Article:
XLattice's CryptoServer is a lightweight Web server for the truly paranoid: nothing is displayed without being authorized and having its integrity guaranteed, and any user interaction with the server can be authenticated and logged.

The name CryptoServer is provisional.

The CryptoServer is a daemon which listens for HTTP requests on a single port, normally port 80. When a request is received, the daemon first checks the source of the request against a blacklist. If there is a match, the connection is silently closed. Otherwise the server checks the name or IP address to which the request is addressed against a list of site names. If there is no match, the connection is dropped. Otherwise the server checks the file requested against a list for that site. If the file name is not present, the server returns a 404 message, "file not found". Otherwise the request is valid and the server attempts to return the file from an in-memory cache. If the file is not actually present in memory, the memory cache retrieves it from a disk cache. If the file is not present there, the disk cache retrieves it from another server, usually using TCP/IP, the standard Internet protocol for reliable communications.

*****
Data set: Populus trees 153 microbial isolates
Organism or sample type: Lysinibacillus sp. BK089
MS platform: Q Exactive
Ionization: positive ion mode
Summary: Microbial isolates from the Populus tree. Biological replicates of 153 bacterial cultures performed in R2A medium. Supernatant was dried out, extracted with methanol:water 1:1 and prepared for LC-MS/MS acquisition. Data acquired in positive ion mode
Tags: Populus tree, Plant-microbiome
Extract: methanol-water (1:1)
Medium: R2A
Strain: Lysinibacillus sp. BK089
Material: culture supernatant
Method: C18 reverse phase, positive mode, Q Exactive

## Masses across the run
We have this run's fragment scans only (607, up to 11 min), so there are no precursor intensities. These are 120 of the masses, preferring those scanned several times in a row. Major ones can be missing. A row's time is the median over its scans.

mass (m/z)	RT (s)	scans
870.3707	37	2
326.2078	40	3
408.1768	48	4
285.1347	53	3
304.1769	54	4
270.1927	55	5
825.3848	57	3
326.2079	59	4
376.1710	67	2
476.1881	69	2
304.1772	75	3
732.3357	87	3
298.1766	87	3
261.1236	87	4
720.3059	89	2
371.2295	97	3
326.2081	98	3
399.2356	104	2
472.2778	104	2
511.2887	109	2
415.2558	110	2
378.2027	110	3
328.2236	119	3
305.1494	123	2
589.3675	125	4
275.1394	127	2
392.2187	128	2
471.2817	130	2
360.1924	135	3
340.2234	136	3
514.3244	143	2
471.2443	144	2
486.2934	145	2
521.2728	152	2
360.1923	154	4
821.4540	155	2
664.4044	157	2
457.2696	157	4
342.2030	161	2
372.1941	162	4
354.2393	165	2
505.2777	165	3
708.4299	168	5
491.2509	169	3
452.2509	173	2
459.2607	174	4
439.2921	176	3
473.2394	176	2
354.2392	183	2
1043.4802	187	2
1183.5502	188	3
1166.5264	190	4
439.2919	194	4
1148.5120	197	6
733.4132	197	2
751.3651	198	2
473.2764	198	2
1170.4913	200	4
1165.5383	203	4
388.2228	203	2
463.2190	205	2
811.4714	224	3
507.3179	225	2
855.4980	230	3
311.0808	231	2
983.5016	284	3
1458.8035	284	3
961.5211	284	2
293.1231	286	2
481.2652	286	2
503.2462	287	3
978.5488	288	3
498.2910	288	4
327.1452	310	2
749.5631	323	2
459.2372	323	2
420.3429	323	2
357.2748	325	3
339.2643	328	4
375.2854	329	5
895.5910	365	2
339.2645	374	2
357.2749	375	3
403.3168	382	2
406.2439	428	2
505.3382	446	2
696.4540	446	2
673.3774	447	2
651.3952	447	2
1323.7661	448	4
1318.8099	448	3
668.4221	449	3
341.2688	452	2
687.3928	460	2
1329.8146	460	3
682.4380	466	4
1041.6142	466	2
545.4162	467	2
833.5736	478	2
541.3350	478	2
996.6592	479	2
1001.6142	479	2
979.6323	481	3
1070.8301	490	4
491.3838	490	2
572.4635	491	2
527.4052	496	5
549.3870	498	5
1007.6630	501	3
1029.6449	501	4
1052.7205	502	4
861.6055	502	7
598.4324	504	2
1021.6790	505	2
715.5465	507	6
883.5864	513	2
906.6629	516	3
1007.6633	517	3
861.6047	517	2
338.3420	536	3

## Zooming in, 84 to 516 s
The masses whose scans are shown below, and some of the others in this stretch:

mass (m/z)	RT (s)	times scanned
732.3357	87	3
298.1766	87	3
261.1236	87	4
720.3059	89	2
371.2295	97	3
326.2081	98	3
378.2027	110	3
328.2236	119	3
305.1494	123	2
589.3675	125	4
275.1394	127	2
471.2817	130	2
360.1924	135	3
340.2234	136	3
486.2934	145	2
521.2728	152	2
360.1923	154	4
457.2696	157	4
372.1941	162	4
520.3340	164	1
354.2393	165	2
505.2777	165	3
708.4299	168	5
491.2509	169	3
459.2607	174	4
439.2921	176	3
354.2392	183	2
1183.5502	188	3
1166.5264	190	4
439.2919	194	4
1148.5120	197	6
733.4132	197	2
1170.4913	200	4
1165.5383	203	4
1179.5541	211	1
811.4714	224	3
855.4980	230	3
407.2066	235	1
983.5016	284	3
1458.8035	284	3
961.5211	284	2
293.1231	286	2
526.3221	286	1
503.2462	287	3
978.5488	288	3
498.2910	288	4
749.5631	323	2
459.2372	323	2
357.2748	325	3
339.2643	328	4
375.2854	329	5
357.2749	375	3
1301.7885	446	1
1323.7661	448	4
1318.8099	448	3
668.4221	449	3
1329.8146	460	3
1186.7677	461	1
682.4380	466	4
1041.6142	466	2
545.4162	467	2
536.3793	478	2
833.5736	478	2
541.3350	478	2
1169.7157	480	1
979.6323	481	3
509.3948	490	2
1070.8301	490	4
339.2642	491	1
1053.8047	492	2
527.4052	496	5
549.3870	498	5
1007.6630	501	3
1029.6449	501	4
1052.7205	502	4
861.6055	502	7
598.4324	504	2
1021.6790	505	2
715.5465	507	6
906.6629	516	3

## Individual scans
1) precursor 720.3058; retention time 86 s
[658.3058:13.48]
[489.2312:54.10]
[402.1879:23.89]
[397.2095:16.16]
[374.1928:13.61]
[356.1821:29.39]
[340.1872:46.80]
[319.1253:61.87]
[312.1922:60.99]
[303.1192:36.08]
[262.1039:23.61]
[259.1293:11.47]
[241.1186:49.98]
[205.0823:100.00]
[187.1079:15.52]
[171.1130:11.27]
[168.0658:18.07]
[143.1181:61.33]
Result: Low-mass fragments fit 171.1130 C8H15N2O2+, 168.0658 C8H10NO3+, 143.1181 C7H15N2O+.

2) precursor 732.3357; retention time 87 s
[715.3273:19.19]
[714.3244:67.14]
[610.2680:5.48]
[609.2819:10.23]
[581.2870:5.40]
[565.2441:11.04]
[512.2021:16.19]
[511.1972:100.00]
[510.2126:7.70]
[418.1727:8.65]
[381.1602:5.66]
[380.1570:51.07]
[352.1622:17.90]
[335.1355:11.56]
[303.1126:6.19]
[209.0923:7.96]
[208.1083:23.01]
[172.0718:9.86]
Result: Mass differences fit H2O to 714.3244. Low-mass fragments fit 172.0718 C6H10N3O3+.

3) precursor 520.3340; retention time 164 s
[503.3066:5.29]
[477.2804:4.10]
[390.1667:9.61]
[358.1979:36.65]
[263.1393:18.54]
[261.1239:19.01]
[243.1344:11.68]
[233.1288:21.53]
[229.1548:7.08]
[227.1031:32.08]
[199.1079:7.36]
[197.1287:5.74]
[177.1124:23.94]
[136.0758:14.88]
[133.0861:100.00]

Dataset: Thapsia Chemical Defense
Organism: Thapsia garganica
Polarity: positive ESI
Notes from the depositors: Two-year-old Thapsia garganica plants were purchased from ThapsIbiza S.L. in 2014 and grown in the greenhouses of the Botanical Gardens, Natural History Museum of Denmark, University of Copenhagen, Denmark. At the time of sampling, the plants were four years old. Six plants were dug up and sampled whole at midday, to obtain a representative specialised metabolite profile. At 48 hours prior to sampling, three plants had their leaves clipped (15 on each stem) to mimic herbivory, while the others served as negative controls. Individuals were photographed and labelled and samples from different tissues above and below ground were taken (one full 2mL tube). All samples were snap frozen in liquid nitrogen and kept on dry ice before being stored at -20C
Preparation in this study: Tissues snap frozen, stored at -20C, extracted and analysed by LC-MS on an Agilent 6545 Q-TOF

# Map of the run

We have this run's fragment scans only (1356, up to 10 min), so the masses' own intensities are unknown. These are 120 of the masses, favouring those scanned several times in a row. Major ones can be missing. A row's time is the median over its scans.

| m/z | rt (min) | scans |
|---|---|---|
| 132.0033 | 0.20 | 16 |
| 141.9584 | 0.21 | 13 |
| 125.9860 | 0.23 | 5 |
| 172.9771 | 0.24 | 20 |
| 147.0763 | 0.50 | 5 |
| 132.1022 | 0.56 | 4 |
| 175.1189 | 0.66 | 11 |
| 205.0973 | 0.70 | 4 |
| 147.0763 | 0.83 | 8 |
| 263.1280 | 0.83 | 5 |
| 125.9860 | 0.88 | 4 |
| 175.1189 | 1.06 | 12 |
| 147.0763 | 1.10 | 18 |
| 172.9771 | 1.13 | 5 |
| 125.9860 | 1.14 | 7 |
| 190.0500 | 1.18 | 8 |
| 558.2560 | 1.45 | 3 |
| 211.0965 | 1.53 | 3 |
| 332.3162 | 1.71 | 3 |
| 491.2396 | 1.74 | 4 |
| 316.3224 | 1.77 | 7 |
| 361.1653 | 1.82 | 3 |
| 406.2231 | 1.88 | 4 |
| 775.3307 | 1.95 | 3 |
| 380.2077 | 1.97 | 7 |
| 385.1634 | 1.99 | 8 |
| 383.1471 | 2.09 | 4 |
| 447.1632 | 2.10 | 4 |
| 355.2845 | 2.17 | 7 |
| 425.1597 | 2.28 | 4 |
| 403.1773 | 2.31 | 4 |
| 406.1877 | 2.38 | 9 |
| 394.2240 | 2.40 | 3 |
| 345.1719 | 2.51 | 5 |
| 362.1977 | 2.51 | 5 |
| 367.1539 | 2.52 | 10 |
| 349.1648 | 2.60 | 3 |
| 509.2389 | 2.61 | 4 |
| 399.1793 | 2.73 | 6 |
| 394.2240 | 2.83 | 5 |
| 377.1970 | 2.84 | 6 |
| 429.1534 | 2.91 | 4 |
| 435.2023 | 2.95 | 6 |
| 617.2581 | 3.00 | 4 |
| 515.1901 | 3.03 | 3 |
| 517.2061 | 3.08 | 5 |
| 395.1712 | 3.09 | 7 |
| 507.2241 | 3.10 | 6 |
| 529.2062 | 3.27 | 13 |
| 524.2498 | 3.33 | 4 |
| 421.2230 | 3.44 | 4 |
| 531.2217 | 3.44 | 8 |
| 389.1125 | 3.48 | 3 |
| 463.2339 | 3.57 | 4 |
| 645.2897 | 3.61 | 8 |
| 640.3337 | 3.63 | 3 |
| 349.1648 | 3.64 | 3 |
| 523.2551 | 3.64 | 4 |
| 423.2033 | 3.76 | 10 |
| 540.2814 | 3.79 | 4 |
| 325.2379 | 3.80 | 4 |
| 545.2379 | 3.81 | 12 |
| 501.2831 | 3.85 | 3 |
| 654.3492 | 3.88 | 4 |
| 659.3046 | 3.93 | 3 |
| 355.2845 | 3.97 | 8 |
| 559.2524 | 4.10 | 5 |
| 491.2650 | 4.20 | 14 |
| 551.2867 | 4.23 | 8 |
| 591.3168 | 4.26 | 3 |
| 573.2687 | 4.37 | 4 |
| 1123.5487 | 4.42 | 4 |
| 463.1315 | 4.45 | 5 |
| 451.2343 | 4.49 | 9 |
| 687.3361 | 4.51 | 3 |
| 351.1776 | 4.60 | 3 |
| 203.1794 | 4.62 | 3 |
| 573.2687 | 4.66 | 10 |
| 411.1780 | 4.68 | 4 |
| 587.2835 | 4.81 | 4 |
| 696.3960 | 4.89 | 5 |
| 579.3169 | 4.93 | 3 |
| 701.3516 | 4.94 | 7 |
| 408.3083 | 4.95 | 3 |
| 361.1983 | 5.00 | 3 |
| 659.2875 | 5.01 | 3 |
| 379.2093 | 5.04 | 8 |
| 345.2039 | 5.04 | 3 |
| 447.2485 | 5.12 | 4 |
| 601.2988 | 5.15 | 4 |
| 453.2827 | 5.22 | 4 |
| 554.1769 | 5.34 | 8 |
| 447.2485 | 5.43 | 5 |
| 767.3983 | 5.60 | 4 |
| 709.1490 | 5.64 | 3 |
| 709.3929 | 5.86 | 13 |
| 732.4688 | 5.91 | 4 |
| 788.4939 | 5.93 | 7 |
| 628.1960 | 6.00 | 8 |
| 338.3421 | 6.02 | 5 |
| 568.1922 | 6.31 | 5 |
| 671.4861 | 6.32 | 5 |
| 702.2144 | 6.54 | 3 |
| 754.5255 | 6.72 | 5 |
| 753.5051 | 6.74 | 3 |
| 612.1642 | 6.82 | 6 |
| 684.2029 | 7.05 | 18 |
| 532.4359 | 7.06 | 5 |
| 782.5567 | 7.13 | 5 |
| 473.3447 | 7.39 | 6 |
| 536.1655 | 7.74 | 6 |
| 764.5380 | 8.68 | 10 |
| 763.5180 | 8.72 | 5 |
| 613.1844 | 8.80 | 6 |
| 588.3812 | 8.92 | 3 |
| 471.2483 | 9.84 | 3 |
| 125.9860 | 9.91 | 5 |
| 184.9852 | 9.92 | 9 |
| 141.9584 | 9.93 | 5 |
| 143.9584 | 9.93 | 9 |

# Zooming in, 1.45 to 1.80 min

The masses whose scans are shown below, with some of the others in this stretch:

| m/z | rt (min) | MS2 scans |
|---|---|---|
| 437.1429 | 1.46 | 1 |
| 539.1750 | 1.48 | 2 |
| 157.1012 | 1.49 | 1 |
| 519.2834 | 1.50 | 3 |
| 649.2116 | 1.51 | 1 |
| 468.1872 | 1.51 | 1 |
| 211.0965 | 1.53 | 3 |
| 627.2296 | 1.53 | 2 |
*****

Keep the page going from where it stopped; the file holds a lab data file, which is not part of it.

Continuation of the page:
At each step in the process there are cryptographic checks to ensure the integrity of the data being returned.


Except where otherwise qualified, by hash we mean a 160-bit binary value. This 20-byte value is most often a content key, an SHA-1 digest of a file's contents. SHA-1 is one of the two most commonly used algorithms for generating hashes from binary data; the other, MD5, is believed to be less secure. SHA-1 is quite widely used in business and mandated by the US government for use in communicating and storing sensitive Federal data. Like the title keys discussed below, content keys are guaranteed to be unique: given a document with a particular SHA-1 digest, it is for all practical purposes impossible to find another document with the same digest.

More precisely these hashes are quasi-unique: there is a theoretical possibility that two files or build lists will have the same hash, but this is exceedingly unlikely to occur within the lifespan of the universe.